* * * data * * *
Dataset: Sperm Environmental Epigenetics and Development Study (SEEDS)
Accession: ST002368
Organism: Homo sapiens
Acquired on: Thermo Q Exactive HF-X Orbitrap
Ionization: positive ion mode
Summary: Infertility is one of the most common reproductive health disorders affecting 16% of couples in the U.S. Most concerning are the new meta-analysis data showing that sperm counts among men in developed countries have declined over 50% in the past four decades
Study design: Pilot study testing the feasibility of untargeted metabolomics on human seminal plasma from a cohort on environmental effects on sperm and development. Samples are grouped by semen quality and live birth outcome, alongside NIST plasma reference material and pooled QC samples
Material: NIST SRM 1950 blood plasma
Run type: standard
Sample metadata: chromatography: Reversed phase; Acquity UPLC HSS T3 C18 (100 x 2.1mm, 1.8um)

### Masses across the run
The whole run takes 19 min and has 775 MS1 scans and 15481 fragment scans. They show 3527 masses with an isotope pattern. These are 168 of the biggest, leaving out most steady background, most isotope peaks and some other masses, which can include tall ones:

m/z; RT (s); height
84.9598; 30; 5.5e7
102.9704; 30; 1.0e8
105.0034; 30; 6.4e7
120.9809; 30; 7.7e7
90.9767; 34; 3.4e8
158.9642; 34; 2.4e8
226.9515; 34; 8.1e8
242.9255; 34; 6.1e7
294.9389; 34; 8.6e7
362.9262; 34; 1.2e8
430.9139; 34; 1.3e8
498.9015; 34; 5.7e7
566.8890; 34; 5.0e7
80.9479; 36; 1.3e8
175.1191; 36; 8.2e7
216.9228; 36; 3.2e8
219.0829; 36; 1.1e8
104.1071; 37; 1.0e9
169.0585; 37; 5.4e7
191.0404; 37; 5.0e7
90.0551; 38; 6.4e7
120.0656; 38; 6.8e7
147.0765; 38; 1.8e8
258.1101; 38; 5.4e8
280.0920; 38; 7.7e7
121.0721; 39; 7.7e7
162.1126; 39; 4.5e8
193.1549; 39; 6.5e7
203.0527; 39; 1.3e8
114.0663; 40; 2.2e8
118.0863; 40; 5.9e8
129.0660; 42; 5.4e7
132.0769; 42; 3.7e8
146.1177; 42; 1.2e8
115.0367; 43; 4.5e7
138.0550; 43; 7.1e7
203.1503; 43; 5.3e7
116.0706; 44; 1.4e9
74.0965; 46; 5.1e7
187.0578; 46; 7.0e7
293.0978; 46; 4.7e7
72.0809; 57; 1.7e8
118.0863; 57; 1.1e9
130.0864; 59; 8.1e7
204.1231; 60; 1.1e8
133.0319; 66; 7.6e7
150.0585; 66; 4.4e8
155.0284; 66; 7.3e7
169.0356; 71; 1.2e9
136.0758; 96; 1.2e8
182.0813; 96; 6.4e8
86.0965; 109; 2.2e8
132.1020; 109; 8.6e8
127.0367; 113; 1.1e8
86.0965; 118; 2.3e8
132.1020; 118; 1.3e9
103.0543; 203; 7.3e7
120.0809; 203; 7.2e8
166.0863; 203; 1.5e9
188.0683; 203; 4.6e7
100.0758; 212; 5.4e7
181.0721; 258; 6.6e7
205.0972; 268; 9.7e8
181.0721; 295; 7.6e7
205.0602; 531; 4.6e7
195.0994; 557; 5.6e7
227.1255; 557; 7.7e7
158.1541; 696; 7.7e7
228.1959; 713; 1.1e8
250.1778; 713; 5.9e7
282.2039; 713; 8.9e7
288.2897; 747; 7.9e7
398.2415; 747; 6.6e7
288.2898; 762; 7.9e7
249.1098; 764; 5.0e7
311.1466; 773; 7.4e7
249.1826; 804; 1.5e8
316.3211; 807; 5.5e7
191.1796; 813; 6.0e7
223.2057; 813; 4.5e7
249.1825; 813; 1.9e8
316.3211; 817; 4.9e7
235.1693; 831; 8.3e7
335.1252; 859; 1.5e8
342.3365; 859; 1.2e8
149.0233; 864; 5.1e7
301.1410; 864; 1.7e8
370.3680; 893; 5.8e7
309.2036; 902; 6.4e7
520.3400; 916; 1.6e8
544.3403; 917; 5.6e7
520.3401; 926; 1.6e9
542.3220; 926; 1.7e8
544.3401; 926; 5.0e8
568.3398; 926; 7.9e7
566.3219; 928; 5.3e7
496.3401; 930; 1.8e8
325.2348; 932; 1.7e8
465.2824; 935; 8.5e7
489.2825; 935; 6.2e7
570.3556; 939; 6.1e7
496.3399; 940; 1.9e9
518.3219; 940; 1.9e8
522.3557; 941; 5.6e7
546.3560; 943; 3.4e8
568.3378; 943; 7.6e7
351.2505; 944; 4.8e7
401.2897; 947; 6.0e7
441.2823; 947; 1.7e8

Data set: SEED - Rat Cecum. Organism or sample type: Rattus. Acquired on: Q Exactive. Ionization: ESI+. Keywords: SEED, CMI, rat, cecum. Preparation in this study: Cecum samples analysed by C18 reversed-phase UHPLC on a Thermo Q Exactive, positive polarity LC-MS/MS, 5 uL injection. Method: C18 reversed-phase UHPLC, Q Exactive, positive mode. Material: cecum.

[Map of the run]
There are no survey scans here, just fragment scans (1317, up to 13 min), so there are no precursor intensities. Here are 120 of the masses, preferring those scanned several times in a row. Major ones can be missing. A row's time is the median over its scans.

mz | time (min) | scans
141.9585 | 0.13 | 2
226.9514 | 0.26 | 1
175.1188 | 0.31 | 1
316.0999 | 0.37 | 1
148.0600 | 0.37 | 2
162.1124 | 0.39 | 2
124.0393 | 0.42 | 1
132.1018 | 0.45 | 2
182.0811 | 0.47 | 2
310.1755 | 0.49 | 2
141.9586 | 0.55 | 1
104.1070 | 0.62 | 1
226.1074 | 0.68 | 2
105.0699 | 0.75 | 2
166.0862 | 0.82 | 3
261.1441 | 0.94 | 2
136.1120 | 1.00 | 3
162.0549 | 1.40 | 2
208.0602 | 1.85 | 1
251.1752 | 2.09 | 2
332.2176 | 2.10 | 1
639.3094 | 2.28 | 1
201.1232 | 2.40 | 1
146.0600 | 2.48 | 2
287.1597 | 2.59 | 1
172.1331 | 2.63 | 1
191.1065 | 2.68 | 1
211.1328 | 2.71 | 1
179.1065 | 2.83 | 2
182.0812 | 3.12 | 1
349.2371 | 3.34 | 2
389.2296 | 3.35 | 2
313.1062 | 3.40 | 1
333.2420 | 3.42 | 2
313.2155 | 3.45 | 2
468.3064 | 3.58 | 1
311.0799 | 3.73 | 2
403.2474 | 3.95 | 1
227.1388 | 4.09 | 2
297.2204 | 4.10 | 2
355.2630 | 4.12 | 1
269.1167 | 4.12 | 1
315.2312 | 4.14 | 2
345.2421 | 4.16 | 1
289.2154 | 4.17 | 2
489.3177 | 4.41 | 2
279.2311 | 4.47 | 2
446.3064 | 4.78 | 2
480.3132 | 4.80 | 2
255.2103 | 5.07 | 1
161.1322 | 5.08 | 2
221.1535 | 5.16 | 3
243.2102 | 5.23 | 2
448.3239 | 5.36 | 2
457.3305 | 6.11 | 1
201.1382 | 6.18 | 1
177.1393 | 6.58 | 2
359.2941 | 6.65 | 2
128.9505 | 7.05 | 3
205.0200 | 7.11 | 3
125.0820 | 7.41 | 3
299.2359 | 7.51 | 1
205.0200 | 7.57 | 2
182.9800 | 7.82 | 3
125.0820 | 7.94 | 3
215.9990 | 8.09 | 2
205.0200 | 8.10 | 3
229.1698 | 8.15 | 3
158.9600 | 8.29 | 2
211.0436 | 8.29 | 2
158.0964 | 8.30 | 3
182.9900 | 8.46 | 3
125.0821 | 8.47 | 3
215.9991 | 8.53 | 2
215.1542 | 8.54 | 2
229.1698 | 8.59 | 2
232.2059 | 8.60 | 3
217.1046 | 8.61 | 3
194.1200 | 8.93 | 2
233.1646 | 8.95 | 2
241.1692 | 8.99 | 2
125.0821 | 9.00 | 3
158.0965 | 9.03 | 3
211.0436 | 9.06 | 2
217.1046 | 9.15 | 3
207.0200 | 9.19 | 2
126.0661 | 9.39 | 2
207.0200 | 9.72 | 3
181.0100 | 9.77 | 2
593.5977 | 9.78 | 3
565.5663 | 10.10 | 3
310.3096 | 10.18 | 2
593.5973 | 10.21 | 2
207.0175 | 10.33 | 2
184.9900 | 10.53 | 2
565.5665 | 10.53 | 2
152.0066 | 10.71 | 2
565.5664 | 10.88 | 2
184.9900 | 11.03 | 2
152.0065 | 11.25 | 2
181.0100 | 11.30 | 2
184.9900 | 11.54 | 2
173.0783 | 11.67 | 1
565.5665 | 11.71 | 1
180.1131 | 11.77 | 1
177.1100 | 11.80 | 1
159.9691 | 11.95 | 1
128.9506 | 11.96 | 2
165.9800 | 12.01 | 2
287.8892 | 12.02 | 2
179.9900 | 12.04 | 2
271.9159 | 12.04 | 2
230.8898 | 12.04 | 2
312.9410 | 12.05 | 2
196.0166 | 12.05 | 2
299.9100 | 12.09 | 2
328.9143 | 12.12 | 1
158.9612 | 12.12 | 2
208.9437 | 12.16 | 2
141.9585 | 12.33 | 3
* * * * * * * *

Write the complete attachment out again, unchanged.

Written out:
Dataset: Sperm Environmental Epigenetics and Development Study (SEEDS)
Accession: ST002368
Organism: Homo sapiens
Acquired on: Thermo Q Exactive HF-X Orbitrap
Ionization: positive ion mode
Summary: Infertility is one of the most common reproductive health disorders affecting 16% of couples in the U.S. Most concerning are the new meta-analysis data showing that sperm counts among men in developed countries have declined over 50% in the past four decades
Study design: Pilot study testing the feasibility of untargeted metabolomics on human seminal plasma from a cohort on environmental effects on sperm and development. Samples are grouped by semen quality and live birth outcome, alongside NIST plasma reference material and pooled QC samples
Material: NIST SRM 1950 blood plasma
Run type: standard
Sample metadata: chromatography: Reversed phase; Acquity UPLC HSS T3 C18 (100 x 2.1mm, 1.8um)

### Masses across the run
The whole run takes 19 min and has 775 MS1 scans and 15481 fragment scans. They show 3527 masses with an isotope pattern. These are 168 of the biggest, leaving out most steady background, most isotope peaks and some other masses, which can include tall ones:

m/z; RT (s); height
84.9598; 30; 5.5e7
102.9704; 30; 1.0e8
105.0034; 30; 6.4e7
120.9809; 30; 7.7e7
90.9767; 34; 3.4e8
158.9642; 34; 2.4e8
226.9515; 34; 8.1e8
242.9255; 34; 6.1e7
294.9389; 34; 8.6e7
362.9262; 34; 1.2e8
430.9139; 34; 1.3e8
498.9015; 34; 5.7e7
566.8890; 34; 5.0e7
80.9479; 36; 1.3e8
175.1191; 36; 8.2e7
216.9228; 36; 3.2e8
219.0829; 36; 1.1e8
104.1071; 37; 1.0e9
169.0585; 37; 5.4e7
191.0404; 37; 5.0e7
90.0551; 38; 6.4e7
120.0656; 38; 6.8e7
147.0765; 38; 1.8e8
258.1101; 38; 5.4e8
280.0920; 38; 7.7e7
121.0721; 39; 7.7e7
162.1126; 39; 4.5e8
193.1549; 39; 6.5e7
203.0527; 39; 1.3e8
114.0663; 40; 2.2e8
118.0863; 40; 5.9e8
129.0660; 42; 5.4e7
132.0769; 42; 3.7e8
146.1177; 42; 1.2e8
115.0367; 43; 4.5e7
138.0550; 43; 7.1e7
203.1503; 43; 5.3e7
116.0706; 44; 1.4e9
74.0965; 46; 5.1e7
187.0578; 46; 7.0e7
293.0978; 46; 4.7e7
72.0809; 57; 1.7e8
118.0863; 57; 1.1e9
130.0864; 59; 8.1e7
204.1231; 60; 1.1e8
133.0319; 66; 7.6e7
150.0585; 66; 4.4e8
155.0284; 66; 7.3e7
169.0356; 71; 1.2e9
136.0758; 96; 1.2e8
182.0813; 96; 6.4e8
86.0965; 109; 2.2e8
132.1020; 109; 8.6e8
127.0367; 113; 1.1e8
86.0965; 118; 2.3e8
132.1020; 118; 1.3e9
103.0543; 203; 7.3e7
120.0809; 203; 7.2e8
166.0863; 203; 1.5e9
188.0683; 203; 4.6e7
100.0758; 212; 5.4e7
181.0721; 258; 6.6e7
205.0972; 268; 9.7e8
181.0721; 295; 7.6e7
205.0602; 531; 4.6e7
195.0994; 557; 5.6e7
227.1255; 557; 7.7e7
158.1541; 696; 7.7e7
228.1959; 713; 1.1e8
250.1778; 713; 5.9e7
282.2039; 713; 8.9e7
288.2897; 747; 7.9e7
398.2415; 747; 6.6e7
288.2898; 762; 7.9e7
249.1098; 764; 5.0e7
311.1466; 773; 7.4e7
249.1826; 804; 1.5e8
316.3211; 807; 5.5e7
191.1796; 813; 6.0e7
223.2057; 813; 4.5e7
249.1825; 813; 1.9e8
316.3211; 817; 4.9e7
235.1693; 831; 8.3e7
335.1252; 859; 1.5e8
342.3365; 859; 1.2e8
149.0233; 864; 5.1e7
301.1410; 864; 1.7e8
370.3680; 893; 5.8e7
309.2036; 902; 6.4e7
520.3400; 916; 1.6e8
544.3403; 917; 5.6e7
520.3401; 926; 1.6e9
542.3220; 926; 1.7e8
544.3401; 926; 5.0e8
568.3398; 926; 7.9e7
566.3219; 928; 5.3e7
496.3401; 930; 1.8e8
325.2348; 932; 1.7e8
465.2824; 935; 8.5e7
489.2825; 935; 6.2e7
570.3556; 939; 6.1e7
496.3399; 940; 1.9e9
518.3219; 940; 1.9e8
522.3557; 941; 5.6e7
546.3560; 943; 3.4e8
568.3378; 943; 7.6e7
351.2505; 944; 4.8e7
401.2897; 947; 6.0e7
441.2823; 947; 1.7e8

Data set: SEED - Rat Cecum. Organism or sample type: Rattus. Acquired on: Q Exactive. Ionization: ESI+. Keywords: SEED, CMI, rat, cecum. Preparation in this study: Cecum samples analysed by C18 reversed-phase UHPLC on a Thermo Q Exactive, positive polarity LC-MS/MS, 5 uL injection. Method: C18 reversed-phase UHPLC, Q Exactive, positive mode. Material: cecum.

[Map of the run]
There are no survey scans here, just fragment scans (1317, up to 13 min), so there are no precursor intensities. Here are 120 of the masses, preferring those scanned several times in a row. Major ones can be missing. A row's time is the median over its scans.

mz | time (min) | scans
141.9585 | 0.13 | 2
226.9514 | 0.26 | 1
175.1188 | 0.31 | 1
316.0999 | 0.37 | 1
148.0600 | 0.37 | 2
162.1124 | 0.39 | 2
124.0393 | 0.42 | 1
132.1018 | 0.45 | 2
182.0811 | 0.47 | 2
310.1755 | 0.49 | 2
141.9586 | 0.55 | 1
104.1070 | 0.62 | 1
226.1074 | 0.68 | 2
105.0699 | 0.75 | 2
166.0862 | 0.82 | 3
261.1441 | 0.94 | 2
136.1120 | 1.00 | 3
162.0549 | 1.40 | 2
208.0602 | 1.85 | 1
251.1752 | 2.09 | 2
332.2176 | 2.10 | 1
639.3094 | 2.28 | 1
201.1232 | 2.40 | 1
146.0600 | 2.48 | 2
287.1597 | 2.59 | 1
172.1331 | 2.63 | 1
191.1065 | 2.68 | 1
211.1328 | 2.71 | 1
179.1065 | 2.83 | 2
182.0812 | 3.12 | 1
349.2371 | 3.34 | 2
389.2296 | 3.35 | 2
313.1062 | 3.40 | 1
333.2420 | 3.42 | 2
313.2155 | 3.45 | 2
468.3064 | 3.58 | 1
311.0799 | 3.73 | 2
403.2474 | 3.95 | 1
227.1388 | 4.09 | 2
297.2204 | 4.10 | 2
355.2630 | 4.12 | 1
269.1167 | 4.12 | 1
315.2312 | 4.14 | 2
345.2421 | 4.16 | 1
289.2154 | 4.17 | 2
489.3177 | 4.41 | 2
279.2311 | 4.47 | 2
446.3064 | 4.78 | 2
480.3132 | 4.80 | 2
255.2103 | 5.07 | 1
161.1322 | 5.08 | 2
221.1535 | 5.16 | 3
243.2102 | 5.23 | 2
448.3239 | 5.36 | 2
457.3305 | 6.11 | 1
201.1382 | 6.18 | 1
177.1393 | 6.58 | 2
359.2941 | 6.65 | 2
128.9505 | 7.05 | 3
205.0200 | 7.11 | 3
125.0820 | 7.41 | 3
299.2359 | 7.51 | 1
205.0200 | 7.57 | 2
182.9800 | 7.82 | 3
125.0820 | 7.94 | 3
215.9990 | 8.09 | 2
205.0200 | 8.10 | 3
229.1698 | 8.15 | 3
158.9600 | 8.29 | 2
211.0436 | 8.29 | 2
158.0964 | 8.30 | 3
182.9900 | 8.46 | 3
125.0821 | 8.47 | 3
215.9991 | 8.53 | 2
215.1542 | 8.54 | 2
229.1698 | 8.59 | 2
232.2059 | 8.60 | 3
217.1046 | 8.61 | 3
194.1200 | 8.93 | 2
233.1646 | 8.95 | 2
241.1692 | 8.99 | 2
125.0821 | 9.00 | 3
158.0965 | 9.03 | 3
211.0436 | 9.06 | 2
217.1046 | 9.15 | 3
207.0200 | 9.19 | 2
126.0661 | 9.39 | 2
207.0200 | 9.72 | 3
181.0100 | 9.77 | 2
593.5977 | 9.78 | 3
565.5663 | 10.10 | 3
310.3096 | 10.18 | 2
593.5973 | 10.21 | 2
207.0175 | 10.33 | 2
184.9900 | 10.53 | 2
565.5665 | 10.53 | 2
152.0066 | 10.71 | 2
565.5664 | 10.88 | 2
184.9900 | 11.03 | 2
152.0065 | 11.25 | 2
181.0100 | 11.30 | 2
184.9900 | 11.54 | 2
173.0783 | 11.67 | 1
565.5665 | 11.71 | 1
180.1131 | 11.77 | 1
177.1100 | 11.80 | 1
159.9691 | 11.95 | 1
128.9506 | 11.96 | 2
165.9800 | 12.01 | 2
287.8892 | 12.02 | 2
179.9900 | 12.04 | 2
271.9159 | 12.04 | 2
230.8898 | 12.04 | 2
312.9410 | 12.05 | 2
196.0166 | 12.05 | 2
299.9100 | 12.09 | 2
328.9143 | 12.12 | 1
158.9612 | 12.12 | 2
208.9437 | 12.16 | 2
141.9585 | 12.33 | 3